2. Telecommunications – 5G Networks

Micro data centers are being placed at network aggregation points to enable the full potential of 5G networks by supporting low-latency, high-bandwidth applications through localized data processing and offering flexible, scalable, and cost-efficient hosting for virtual network functions (VNFs).

5G Cell Tower Radiates Frequencies Amongst Trees Under Starry Night Sky in Rural Area

Speed and Latency

5G networks aim for significant enhancements compared to 4G, targeting improvements in average download speeds by 10 to 100 times, reducing average round-trip latency by 5 to 10 times, and increasing the maximum number of simultaneous connections per cell by up to 300 times.

To achieve these enhancements, 5G networks are strategically placing micro data centers closer to the network edge, such as at the base of cell towers and in nearby Centralized Radio Access Network (C-RAN) hubs.

Connections to Regional Data Center via Fiber Links to Micro Compute Facility and Enterprise Building
Source: American Tower.

By bringing computing resources closer to the source of data generation, this proximity enables low-latency and high-bandwidth applications, such as high-resolution video streaming. Processing data near its origin reduces the distance it needs to travel, thereby minimizing latency and improving overall performance.

Network Functions Virtualization (NFV)

Network Functions Virtualization (NFV) is a technology that enables the transition of network functions from traditional, proprietary hardware appliances to virtualized software applications running on general-purpose servers. This shift is particularly advantageous for 5G networks, as it allows for greater flexibility, scalability, and cost-efficiency compared to hardware-based network infrastructure.

Micro data centers play a crucial role in hosting these virtual network functions (VNFs), such as routers, firewalls, and load balancers. These small data centers can be deployed quickly in various distributed locations, positioned within a few milliseconds of the Remote Radio Heads (RRHs) located on cell towers. The servers housed in these micro data centers support virtual Baseband Unit (BBU) functionality, which is essential for the operation of 5G networks as it enables the centralization and virtualization of radio access network (RAN) functions.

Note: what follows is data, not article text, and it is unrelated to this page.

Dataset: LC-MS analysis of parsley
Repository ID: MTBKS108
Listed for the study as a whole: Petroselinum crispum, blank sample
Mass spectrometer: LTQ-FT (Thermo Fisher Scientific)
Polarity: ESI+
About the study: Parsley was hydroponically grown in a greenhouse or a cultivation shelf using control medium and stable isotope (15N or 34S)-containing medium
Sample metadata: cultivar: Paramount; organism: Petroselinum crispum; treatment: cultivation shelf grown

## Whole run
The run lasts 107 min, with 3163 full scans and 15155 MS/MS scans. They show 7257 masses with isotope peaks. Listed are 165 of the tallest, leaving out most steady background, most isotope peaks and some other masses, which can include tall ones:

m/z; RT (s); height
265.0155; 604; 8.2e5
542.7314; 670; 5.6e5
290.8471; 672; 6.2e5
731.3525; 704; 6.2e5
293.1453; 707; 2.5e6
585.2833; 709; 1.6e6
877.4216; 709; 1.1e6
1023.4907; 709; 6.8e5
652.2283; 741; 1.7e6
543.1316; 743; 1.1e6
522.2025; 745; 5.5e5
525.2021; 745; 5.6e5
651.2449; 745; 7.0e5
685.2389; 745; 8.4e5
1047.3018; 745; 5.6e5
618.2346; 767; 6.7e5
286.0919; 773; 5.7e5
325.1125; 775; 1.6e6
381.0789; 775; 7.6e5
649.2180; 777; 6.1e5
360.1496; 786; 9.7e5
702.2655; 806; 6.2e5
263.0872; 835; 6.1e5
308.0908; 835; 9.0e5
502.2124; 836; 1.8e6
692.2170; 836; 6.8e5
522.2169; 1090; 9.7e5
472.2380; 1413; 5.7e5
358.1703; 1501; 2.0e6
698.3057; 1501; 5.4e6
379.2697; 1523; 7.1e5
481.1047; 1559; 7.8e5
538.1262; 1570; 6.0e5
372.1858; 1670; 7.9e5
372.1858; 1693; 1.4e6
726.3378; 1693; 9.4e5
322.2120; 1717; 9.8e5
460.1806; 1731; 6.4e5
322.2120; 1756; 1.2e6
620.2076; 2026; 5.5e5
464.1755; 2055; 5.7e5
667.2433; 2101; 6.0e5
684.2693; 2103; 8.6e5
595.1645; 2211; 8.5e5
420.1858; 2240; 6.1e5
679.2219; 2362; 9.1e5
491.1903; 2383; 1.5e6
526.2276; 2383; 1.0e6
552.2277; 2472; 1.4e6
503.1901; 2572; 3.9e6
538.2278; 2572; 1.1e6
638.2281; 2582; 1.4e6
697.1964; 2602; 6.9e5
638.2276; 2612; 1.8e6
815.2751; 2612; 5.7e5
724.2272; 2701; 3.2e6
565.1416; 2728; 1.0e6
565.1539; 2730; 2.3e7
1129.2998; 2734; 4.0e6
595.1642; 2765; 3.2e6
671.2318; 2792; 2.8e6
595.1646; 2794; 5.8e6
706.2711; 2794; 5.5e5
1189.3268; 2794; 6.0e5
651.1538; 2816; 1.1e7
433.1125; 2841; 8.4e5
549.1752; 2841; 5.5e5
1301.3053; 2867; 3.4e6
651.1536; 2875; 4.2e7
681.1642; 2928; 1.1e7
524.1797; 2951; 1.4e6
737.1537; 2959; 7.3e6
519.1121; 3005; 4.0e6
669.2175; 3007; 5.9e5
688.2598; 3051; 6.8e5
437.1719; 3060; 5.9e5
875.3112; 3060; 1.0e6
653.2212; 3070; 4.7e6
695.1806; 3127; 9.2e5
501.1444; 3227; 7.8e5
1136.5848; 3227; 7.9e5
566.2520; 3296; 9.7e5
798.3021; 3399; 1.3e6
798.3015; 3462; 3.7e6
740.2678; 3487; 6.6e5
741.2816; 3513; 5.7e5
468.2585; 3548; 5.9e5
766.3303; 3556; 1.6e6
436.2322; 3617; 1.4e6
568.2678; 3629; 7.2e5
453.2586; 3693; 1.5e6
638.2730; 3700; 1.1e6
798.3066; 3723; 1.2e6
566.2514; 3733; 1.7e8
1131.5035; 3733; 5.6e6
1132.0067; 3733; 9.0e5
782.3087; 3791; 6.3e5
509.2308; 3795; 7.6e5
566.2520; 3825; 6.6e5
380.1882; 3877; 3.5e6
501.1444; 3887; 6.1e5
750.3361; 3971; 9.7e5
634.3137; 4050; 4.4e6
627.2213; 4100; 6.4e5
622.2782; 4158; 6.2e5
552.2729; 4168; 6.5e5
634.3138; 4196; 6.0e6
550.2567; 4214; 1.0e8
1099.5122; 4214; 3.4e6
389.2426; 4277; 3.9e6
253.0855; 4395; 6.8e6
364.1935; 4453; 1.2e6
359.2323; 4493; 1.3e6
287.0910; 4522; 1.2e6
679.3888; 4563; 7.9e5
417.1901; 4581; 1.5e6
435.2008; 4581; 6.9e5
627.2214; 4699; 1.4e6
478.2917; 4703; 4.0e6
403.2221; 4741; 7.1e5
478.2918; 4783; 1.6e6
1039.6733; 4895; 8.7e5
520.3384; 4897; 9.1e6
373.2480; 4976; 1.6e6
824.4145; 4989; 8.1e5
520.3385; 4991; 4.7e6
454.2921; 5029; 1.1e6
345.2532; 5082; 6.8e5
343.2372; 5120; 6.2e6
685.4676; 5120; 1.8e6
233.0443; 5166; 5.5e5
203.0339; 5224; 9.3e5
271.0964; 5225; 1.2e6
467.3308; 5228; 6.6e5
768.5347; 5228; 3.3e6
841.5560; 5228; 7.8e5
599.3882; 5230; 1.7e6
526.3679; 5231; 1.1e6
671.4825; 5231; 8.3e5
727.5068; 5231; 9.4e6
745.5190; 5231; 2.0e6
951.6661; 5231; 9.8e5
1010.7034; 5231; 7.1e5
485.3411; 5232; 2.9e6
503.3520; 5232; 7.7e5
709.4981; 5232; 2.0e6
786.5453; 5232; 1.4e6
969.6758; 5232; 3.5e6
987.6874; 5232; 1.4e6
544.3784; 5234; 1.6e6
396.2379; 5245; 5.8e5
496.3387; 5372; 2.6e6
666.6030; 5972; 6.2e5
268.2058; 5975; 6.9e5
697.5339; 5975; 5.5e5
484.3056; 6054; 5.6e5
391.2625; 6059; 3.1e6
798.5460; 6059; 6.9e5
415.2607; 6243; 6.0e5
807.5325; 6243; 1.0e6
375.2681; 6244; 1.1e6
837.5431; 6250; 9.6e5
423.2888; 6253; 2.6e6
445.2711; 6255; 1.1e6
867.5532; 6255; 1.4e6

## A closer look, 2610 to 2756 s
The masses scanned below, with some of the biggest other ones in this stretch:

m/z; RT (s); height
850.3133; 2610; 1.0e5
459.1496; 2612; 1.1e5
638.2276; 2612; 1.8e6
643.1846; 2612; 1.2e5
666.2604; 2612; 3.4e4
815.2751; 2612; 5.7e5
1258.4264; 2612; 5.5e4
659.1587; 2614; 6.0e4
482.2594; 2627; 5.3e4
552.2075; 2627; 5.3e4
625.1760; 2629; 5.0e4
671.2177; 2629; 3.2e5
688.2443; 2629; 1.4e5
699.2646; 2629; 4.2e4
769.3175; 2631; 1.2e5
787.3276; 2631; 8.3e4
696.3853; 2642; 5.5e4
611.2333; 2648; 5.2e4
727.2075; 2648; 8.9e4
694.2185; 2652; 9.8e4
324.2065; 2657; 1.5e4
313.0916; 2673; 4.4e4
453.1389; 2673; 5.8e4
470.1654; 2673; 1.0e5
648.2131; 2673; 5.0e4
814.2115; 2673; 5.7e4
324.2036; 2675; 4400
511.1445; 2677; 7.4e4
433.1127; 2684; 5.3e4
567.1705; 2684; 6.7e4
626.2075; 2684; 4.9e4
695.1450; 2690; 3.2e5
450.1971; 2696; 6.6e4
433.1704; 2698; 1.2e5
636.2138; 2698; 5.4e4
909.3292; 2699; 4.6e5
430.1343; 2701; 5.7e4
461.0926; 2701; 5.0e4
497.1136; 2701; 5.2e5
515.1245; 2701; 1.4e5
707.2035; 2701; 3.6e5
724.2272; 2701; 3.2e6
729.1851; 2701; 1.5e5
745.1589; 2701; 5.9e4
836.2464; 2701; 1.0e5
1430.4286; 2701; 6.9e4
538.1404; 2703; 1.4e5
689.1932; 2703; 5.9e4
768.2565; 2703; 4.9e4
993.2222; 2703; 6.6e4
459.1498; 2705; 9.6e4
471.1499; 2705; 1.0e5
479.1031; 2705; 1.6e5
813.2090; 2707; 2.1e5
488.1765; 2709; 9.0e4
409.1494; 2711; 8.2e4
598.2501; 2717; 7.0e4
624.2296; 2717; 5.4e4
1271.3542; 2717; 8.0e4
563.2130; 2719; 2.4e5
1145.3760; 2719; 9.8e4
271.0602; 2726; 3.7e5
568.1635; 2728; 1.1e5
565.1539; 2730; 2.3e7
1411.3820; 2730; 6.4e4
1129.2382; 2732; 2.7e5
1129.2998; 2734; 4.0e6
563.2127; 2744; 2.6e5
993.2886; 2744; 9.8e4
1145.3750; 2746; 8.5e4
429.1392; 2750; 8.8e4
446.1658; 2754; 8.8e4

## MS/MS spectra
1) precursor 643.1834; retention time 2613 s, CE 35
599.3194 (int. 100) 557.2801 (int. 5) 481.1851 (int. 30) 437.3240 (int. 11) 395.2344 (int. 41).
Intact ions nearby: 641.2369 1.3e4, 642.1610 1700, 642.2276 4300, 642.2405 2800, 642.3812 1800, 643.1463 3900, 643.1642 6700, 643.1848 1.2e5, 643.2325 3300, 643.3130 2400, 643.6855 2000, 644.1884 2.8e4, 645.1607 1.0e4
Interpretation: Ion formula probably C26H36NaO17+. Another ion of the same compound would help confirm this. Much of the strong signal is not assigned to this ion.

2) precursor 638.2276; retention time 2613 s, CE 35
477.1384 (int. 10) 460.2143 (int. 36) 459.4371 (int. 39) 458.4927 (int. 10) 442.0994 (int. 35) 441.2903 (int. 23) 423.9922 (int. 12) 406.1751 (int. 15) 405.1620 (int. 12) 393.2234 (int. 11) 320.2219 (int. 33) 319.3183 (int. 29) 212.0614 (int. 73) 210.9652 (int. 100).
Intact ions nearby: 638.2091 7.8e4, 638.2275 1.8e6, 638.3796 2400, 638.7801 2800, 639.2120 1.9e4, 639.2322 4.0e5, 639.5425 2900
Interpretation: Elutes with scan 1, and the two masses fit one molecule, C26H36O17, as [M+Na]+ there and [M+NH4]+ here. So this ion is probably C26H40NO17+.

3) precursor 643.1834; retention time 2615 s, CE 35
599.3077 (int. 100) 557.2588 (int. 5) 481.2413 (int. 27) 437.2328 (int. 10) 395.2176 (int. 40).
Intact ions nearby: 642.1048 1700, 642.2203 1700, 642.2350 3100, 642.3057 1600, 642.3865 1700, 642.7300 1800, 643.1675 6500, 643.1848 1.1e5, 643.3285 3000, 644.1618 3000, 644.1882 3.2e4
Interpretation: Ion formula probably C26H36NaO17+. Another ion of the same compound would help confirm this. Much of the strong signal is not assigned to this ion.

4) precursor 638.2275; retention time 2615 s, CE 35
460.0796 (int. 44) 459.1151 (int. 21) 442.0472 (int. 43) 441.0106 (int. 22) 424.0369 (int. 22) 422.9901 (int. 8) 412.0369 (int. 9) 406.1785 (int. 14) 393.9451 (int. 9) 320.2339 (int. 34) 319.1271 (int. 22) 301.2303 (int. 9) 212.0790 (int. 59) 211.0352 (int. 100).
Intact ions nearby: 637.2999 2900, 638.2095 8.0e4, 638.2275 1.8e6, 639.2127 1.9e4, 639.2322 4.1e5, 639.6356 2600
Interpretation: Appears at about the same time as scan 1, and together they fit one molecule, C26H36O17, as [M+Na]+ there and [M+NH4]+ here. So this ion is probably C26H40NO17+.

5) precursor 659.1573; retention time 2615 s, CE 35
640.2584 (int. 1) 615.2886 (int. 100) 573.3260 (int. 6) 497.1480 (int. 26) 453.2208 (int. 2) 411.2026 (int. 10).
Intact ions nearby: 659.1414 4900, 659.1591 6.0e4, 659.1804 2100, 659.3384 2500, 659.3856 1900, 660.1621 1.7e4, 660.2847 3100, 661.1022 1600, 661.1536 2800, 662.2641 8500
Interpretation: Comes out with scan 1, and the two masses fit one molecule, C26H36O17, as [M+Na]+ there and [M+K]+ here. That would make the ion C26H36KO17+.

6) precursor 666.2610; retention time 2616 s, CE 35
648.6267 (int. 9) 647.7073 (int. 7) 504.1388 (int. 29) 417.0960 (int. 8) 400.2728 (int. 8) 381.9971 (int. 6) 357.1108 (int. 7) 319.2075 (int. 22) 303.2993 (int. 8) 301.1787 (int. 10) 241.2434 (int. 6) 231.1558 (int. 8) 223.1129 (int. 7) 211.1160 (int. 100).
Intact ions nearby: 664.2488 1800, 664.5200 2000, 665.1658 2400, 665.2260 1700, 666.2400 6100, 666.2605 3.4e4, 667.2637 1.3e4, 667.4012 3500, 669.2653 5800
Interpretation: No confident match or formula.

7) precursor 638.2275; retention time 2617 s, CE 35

By leveraging NFV and deploying VNFs in micro data centers, telecommunications operators can optimize their 5G network infrastructure and reduce their reliance on expensive proprietary hardware. Furthermore, these micro data centers serve a dual purpose – not only do they host the VNFs, but they also provide sufficient server capacity to run the cloud services that deliver applications at the edge over the 5G network.

READ MORE: Network Functions Virtualization (NFV) Explained

3. Remote and Branch Offices

Micro data centers provide a solution for delivering critical IT infrastructure, such as servers, storage, and networking, to remote or branch offices without requiring extensive on-site IT space and personnel. By hosting applications and data locally, micro data centers improve performance and reduce latency compared to centralized data centers or cloud-based solutions. These standardized deployments provide business continuity in the event of network disruptions or failures at the main data center, allowing remote offices to continue operating seamlessly.

Micro Data Center Companies

Micro data center companies can be categorized into two main groups: operators and manufacturers. Micro data center operators manage and maintain the infrastructure and services of these computing facilities, ensuring their smooth operation. On the other hand, micro data center manufacturers focus on designing and building the physical infrastructure and components of these self-contained units.

Micro Data Center Operators

Micro data center (MDC) operators often deploy these facilities using a colocation model, where multiple customers can rent space, power, cooling, and connectivity for their IT equipment within the same facility. This shared infrastructure is frequently located at the base of cell towers and in nearby C-RAN (Cloud-Radio Access Network) hubs. Some notable micro data center providers include: